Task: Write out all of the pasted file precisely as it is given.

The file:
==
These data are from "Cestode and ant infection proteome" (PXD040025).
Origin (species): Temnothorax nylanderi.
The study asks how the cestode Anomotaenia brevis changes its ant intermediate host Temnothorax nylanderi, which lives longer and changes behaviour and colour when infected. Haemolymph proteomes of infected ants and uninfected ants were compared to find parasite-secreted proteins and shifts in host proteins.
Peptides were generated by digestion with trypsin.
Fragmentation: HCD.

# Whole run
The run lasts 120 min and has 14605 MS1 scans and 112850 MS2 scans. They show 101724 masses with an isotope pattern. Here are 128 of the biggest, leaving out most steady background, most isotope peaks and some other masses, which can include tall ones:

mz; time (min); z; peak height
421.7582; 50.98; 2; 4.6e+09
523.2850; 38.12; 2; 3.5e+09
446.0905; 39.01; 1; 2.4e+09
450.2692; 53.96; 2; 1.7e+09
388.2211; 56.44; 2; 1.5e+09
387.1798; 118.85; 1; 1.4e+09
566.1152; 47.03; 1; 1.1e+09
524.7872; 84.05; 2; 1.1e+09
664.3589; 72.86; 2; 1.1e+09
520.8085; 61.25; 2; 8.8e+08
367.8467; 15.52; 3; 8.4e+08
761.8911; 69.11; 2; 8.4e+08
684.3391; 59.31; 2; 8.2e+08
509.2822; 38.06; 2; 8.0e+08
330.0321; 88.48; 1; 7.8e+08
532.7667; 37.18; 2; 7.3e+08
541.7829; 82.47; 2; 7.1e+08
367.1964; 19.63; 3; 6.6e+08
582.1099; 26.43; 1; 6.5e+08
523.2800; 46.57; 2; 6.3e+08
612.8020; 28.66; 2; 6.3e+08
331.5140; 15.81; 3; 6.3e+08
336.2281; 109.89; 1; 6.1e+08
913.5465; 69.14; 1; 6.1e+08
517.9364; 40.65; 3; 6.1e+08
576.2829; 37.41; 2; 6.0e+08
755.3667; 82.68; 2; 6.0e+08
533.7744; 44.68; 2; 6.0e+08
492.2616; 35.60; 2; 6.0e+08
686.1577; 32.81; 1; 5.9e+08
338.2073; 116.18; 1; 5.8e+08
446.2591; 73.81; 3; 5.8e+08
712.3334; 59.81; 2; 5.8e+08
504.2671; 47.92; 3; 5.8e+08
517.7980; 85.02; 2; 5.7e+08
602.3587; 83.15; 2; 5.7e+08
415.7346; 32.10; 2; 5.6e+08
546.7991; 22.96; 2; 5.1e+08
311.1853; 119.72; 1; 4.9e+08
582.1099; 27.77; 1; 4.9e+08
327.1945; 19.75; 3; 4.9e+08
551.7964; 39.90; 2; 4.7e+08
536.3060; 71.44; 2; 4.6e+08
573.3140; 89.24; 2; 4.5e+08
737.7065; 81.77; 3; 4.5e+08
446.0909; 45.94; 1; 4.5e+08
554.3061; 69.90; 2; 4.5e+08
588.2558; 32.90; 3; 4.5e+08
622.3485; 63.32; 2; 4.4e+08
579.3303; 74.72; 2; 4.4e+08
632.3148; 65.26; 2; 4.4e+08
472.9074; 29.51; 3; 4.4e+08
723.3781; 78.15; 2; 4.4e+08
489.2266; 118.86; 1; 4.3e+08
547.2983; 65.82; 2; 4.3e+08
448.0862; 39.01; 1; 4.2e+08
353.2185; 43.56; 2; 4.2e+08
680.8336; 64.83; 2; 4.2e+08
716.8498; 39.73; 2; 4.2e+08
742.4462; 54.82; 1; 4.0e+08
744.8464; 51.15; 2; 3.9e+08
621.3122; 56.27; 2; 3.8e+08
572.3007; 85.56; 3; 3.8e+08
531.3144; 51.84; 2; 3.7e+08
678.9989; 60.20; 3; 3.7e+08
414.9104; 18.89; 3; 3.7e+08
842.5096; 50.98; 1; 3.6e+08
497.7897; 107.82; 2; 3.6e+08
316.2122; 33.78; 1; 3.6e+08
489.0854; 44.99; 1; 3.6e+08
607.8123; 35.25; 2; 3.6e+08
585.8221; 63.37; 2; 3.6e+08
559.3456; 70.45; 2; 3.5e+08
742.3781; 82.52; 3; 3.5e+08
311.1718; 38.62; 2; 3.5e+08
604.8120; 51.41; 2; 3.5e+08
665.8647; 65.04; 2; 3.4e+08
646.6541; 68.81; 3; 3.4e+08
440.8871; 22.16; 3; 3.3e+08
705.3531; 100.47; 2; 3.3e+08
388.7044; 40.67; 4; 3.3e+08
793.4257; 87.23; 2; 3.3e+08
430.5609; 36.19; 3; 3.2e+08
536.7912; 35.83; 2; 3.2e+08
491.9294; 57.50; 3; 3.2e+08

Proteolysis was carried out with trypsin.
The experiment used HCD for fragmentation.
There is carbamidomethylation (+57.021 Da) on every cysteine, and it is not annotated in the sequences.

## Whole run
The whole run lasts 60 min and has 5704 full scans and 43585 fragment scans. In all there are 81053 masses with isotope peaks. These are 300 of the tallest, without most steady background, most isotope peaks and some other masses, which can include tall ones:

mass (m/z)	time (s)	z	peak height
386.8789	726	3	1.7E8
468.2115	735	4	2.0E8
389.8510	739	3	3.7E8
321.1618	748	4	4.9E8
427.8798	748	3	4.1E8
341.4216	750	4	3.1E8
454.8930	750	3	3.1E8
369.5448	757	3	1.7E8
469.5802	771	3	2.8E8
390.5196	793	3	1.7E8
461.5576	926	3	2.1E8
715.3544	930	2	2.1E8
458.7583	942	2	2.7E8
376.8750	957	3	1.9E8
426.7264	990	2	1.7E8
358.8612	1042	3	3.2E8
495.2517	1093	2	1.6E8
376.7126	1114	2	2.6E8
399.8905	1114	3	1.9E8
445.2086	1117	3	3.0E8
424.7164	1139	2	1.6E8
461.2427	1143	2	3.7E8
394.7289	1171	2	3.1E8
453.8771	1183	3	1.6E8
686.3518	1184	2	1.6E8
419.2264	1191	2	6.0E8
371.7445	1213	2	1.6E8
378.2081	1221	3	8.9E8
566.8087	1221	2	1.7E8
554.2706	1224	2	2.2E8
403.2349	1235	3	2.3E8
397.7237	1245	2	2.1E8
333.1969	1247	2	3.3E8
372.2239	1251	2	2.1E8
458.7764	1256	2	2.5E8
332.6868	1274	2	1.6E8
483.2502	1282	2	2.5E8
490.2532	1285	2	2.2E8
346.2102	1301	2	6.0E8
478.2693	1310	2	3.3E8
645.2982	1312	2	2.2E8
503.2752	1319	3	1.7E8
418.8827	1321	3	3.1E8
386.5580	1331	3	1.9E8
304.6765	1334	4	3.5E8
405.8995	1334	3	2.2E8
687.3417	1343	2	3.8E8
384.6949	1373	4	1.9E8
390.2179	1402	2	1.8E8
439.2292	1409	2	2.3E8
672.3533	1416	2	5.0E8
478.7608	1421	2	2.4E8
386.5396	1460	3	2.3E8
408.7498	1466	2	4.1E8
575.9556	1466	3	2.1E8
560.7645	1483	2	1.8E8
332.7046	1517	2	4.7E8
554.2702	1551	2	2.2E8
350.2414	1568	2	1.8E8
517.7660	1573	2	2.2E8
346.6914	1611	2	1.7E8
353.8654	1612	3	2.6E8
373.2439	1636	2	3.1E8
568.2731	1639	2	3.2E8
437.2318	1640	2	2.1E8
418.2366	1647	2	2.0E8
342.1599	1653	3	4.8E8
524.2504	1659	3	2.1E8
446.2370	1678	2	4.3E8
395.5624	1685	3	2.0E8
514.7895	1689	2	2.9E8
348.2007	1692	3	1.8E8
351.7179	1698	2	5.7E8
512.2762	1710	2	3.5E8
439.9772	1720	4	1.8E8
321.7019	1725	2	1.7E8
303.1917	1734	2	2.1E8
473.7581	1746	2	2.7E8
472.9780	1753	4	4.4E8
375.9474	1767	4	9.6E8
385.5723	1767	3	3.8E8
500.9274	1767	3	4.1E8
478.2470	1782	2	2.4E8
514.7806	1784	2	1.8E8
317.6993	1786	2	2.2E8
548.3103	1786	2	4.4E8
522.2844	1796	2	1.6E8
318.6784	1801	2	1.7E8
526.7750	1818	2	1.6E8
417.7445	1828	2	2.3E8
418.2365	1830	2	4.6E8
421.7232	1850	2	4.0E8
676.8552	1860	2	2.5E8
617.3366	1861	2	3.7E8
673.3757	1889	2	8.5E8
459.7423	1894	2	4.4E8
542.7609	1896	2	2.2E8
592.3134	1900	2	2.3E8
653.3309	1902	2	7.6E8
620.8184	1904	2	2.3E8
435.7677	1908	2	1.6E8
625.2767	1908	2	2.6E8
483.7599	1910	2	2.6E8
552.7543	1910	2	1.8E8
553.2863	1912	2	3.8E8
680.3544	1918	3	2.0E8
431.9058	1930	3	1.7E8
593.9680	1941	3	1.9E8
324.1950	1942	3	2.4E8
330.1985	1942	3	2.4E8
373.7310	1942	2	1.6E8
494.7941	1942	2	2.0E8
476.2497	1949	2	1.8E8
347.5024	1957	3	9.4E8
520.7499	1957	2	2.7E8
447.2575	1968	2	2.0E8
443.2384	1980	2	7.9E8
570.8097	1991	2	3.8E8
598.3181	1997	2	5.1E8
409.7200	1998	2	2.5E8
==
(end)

These data are from "Cestode and ant infection proteome" (PXD040025).
Origin (species): Temnothorax nylanderi.
The study asks how the cestode Anomotaenia brevis changes its ant intermediate host Temnothorax nylanderi, which lives longer and changes behaviour and colour when infected. Haemolymph proteomes of infected ants and uninfected ants were compared to find parasite-secreted proteins and shifts in host proteins.
Peptides were generated by digestion with trypsin.
Fragmentation: HCD.

# Whole run
The run lasts 120 min and has 14605 MS1 scans and 112850 MS2 scans. They show 101724 masses with an isotope pattern. Here are 128 of the biggest, leaving out most steady background, most isotope peaks and some other masses, which can include tall ones:

mz; time (min); z; peak height
421.7582; 50.98; 2; 4.6e+09
523.2850; 38.12; 2; 3.5e+09
446.0905; 39.01; 1; 2.4e+09
450.2692; 53.96; 2; 1.7e+09
388.2211; 56.44; 2; 1.5e+09
387.1798; 118.85; 1; 1.4e+09
566.1152; 47.03; 1; 1.1e+09
524.7872; 84.05; 2; 1.1e+09
664.3589; 72.86; 2; 1.1e+09
520.8085; 61.25; 2; 8.8e+08
367.8467; 15.52; 3; 8.4e+08
761.8911; 69.11; 2; 8.4e+08
684.3391; 59.31; 2; 8.2e+08
509.2822; 38.06; 2; 8.0e+08
330.0321; 88.48; 1; 7.8e+08
532.7667; 37.18; 2; 7.3e+08
541.7829; 82.47; 2; 7.1e+08
367.1964; 19.63; 3; 6.6e+08
582.1099; 26.43; 1; 6.5e+08
523.2800; 46.57; 2; 6.3e+08
612.8020; 28.66; 2; 6.3e+08
331.5140; 15.81; 3; 6.3e+08
336.2281; 109.89; 1; 6.1e+08
913.5465; 69.14; 1; 6.1e+08
517.9364; 40.65; 3; 6.1e+08
576.2829; 37.41; 2; 6.0e+08
755.3667; 82.68; 2; 6.0e+08
533.7744; 44.68; 2; 6.0e+08
492.2616; 35.60; 2; 6.0e+08
686.1577; 32.81; 1; 5.9e+08
338.2073; 116.18; 1; 5.8e+08
446.2591; 73.81; 3; 5.8e+08
712.3334; 59.81; 2; 5.8e+08
504.2671; 47.92; 3; 5.8e+08
517.7980; 85.02; 2; 5.7e+08
602.3587; 83.15; 2; 5.7e+08
415.7346; 32.10; 2; 5.6e+08
546.7991; 22.96; 2; 5.1e+08
311.1853; 119.72; 1; 4.9e+08
582.1099; 27.77; 1; 4.9e+08
327.1945; 19.75; 3; 4.9e+08
551.7964; 39.90; 2; 4.7e+08
536.3060; 71.44; 2; 4.6e+08
573.3140; 89.24; 2; 4.5e+08
737.7065; 81.77; 3; 4.5e+08
446.0909; 45.94; 1; 4.5e+08
554.3061; 69.90; 2; 4.5e+08
588.2558; 32.90; 3; 4.5e+08
622.3485; 63.32; 2; 4.4e+08
579.3303; 74.72; 2; 4.4e+08
632.3148; 65.26; 2; 4.4e+08
472.9074; 29.51; 3; 4.4e+08
723.3781; 78.15; 2; 4.4e+08
489.2266; 118.86; 1; 4.3e+08
547.2983; 65.82; 2; 4.3e+08
448.0862; 39.01; 1; 4.2e+08
353.2185; 43.56; 2; 4.2e+08
680.8336; 64.83; 2; 4.2e+08
716.8498; 39.73; 2; 4.2e+08
742.4462; 54.82; 1; 4.0e+08
744.8464; 51.15; 2; 3.9e+08
621.3122; 56.27; 2; 3.8e+08
572.3007; 85.56; 3; 3.8e+08
531.3144; 51.84; 2; 3.7e+08
678.9989; 60.20; 3; 3.7e+08
414.9104; 18.89; 3; 3.7e+08
842.5096; 50.98; 1; 3.6e+08
497.7897; 107.82; 2; 3.6e+08
316.2122; 33.78; 1; 3.6e+08
489.0854; 44.99; 1; 3.6e+08
607.8123; 35.25; 2; 3.6e+08
585.8221; 63.37; 2; 3.6e+08
559.3456; 70.45; 2; 3.5e+08
742.3781; 82.52; 3; 3.5e+08
311.1718; 38.62; 2; 3.5e+08
604.8120; 51.41; 2; 3.5e+08
665.8647; 65.04; 2; 3.4e+08
646.6541; 68.81; 3; 3.4e+08
440.8871; 22.16; 3; 3.3e+08
705.3531; 100.47; 2; 3.3e+08
388.7044; 40.67; 4; 3.3e+08
793.4257; 87.23; 2; 3.3e+08
430.5609; 36.19; 3; 3.2e+08
536.7912; 35.83; 2; 3.2e+08
491.9294; 57.50; 3; 3.2e+08

Proteolysis was carried out with trypsin.
The experiment used HCD for fragmentation.
There is carbamidomethylation (+57.021 Da) on every cysteine, and it is not annotated in the sequences.

## Whole run
The whole run lasts 60 min and has 5704 full scans and 43585 fragment scans. In all there are 81053 masses with isotope peaks. These are 300 of the tallest, without most steady background, most isotope peaks and some other masses, which can include tall ones:

mass (m/z)	time (s)	z	peak height
386.8789	726	3	1.7E8
468.2115	735	4	2.0E8
389.8510	739	3	3.7E8
321.1618	748	4	4.9E8
427.8798	748	3	4.1E8
341.4216	750	4	3.1E8
454.8930	750	3	3.1E8
369.5448	757	3	1.7E8
469.5802	771	3	2.8E8
390.5196	793	3	1.7E8
461.5576	926	3	2.1E8
715.3544	930	2	2.1E8
458.7583	942	2	2.7E8
376.8750	957	3	1.9E8
426.7264	990	2	1.7E8
358.8612	1042	3	3.2E8
495.2517	1093	2	1.6E8
376.7126	1114	2	2.6E8
399.8905	1114	3	1.9E8
445.2086	1117	3	3.0E8
424.7164	1139	2	1.6E8
461.2427	1143	2	3.7E8
394.7289	1171	2	3.1E8
453.8771	1183	3	1.6E8
686.3518	1184	2	1.6E8
419.2264	1191	2	6.0E8
371.7445	1213	2	1.6E8
378.2081	1221	3	8.9E8
566.8087	1221	2	1.7E8
554.2706	1224	2	2.2E8
403.2349	1235	3	2.3E8
397.7237	1245	2	2.1E8
333.1969	1247	2	3.3E8
372.2239	1251	2	2.1E8
458.7764	1256	2	2.5E8
332.6868	1274	2	1.6E8
483.2502	1282	2	2.5E8
490.2532	1285	2	2.2E8
346.2102	1301	2	6.0E8
478.2693	1310	2	3.3E8
645.2982	1312	2	2.2E8
503.2752	1319	3	1.7E8
418.8827	1321	3	3.1E8
386.5580	1331	3	1.9E8
304.6765	1334	4	3.5E8
405.8995	1334	3	2.2E8
687.3417	1343	2	3.8E8
384.6949	1373	4	1.9E8
390.2179	1402	2	1.8E8
439.2292	1409	2	2.3E8
672.3533	1416	2	5.0E8
478.7608	1421	2	2.4E8
386.5396	1460	3	2.3E8
408.7498	1466	2	4.1E8
575.9556	1466	3	2.1E8
560.7645	1483	2	1.8E8
332.7046	1517	2	4.7E8
554.2702	1551	2	2.2E8
350.2414	1568	2	1.8E8
517.7660	1573	2	2.2E8
346.6914	1611	2	1.7E8
353.8654	1612	3	2.6E8
373.2439	1636	2	3.1E8
568.2731	1639	2	3.2E8
437.2318	1640	2	2.1E8
418.2366	1647	2	2.0E8
342.1599	1653	3	4.8E8
524.2504	1659	3	2.1E8
446.2370	1678	2	4.3E8
395.5624	1685	3	2.0E8
514.7895	1689	2	2.9E8
348.2007	1692	3	1.8E8
351.7179	1698	2	5.7E8
512.2762	1710	2	3.5E8
439.9772	1720	4	1.8E8
321.7019	1725	2	1.7E8
303.1917	1734	2	2.1E8
473.7581	1746	2	2.7E8
472.9780	1753	4	4.4E8
375.9474	1767	4	9.6E8
385.5723	1767	3	3.8E8
500.9274	1767	3	4.1E8
478.2470	1782	2	2.4E8
514.7806	1784	2	1.8E8
317.6993	1786	2	2.2E8
548.3103	1786	2	4.4E8
522.2844	1796	2	1.6E8
318.6784	1801	2	1.7E8
526.7750	1818	2	1.6E8
417.7445	1828	2	2.3E8
418.2365	1830	2	4.6E8
421.7232	1850	2	4.0E8
676.8552	1860	2	2.5E8
617.3366	1861	2	3.7E8
673.3757	1889	2	8.5E8
459.7423	1894	2	4.4E8
542.7609	1896	2	2.2E8
592.3134	1900	2	2.3E8
653.3309	1902	2	7.6E8
620.8184	1904	2	2.3E8
435.7677	1908	2	1.6E8
625.2767	1908	2	2.6E8
483.7599	1910	2	2.6E8
552.7543	1910	2	1.8E8
553.2863	1912	2	3.8E8
680.3544	1918	3	2.0E8
431.9058	1930	3	1.7E8
593.9680	1941	3	1.9E8
324.1950	1942	3	2.4E8
330.1985	1942	3	2.4E8
373.7310	1942	2	1.6E8
494.7941	1942	2	2.0E8
476.2497	1949	2	1.8E8
347.5024	1957	3	9.4E8
520.7499	1957	2	2.7E8
447.2575	1968	2	2.0E8
443.2384	1980	2	7.9E8
570.8097	1991	2	3.8E8
598.3181	1997	2	5.1E8
409.7200	1998	2	2.5E8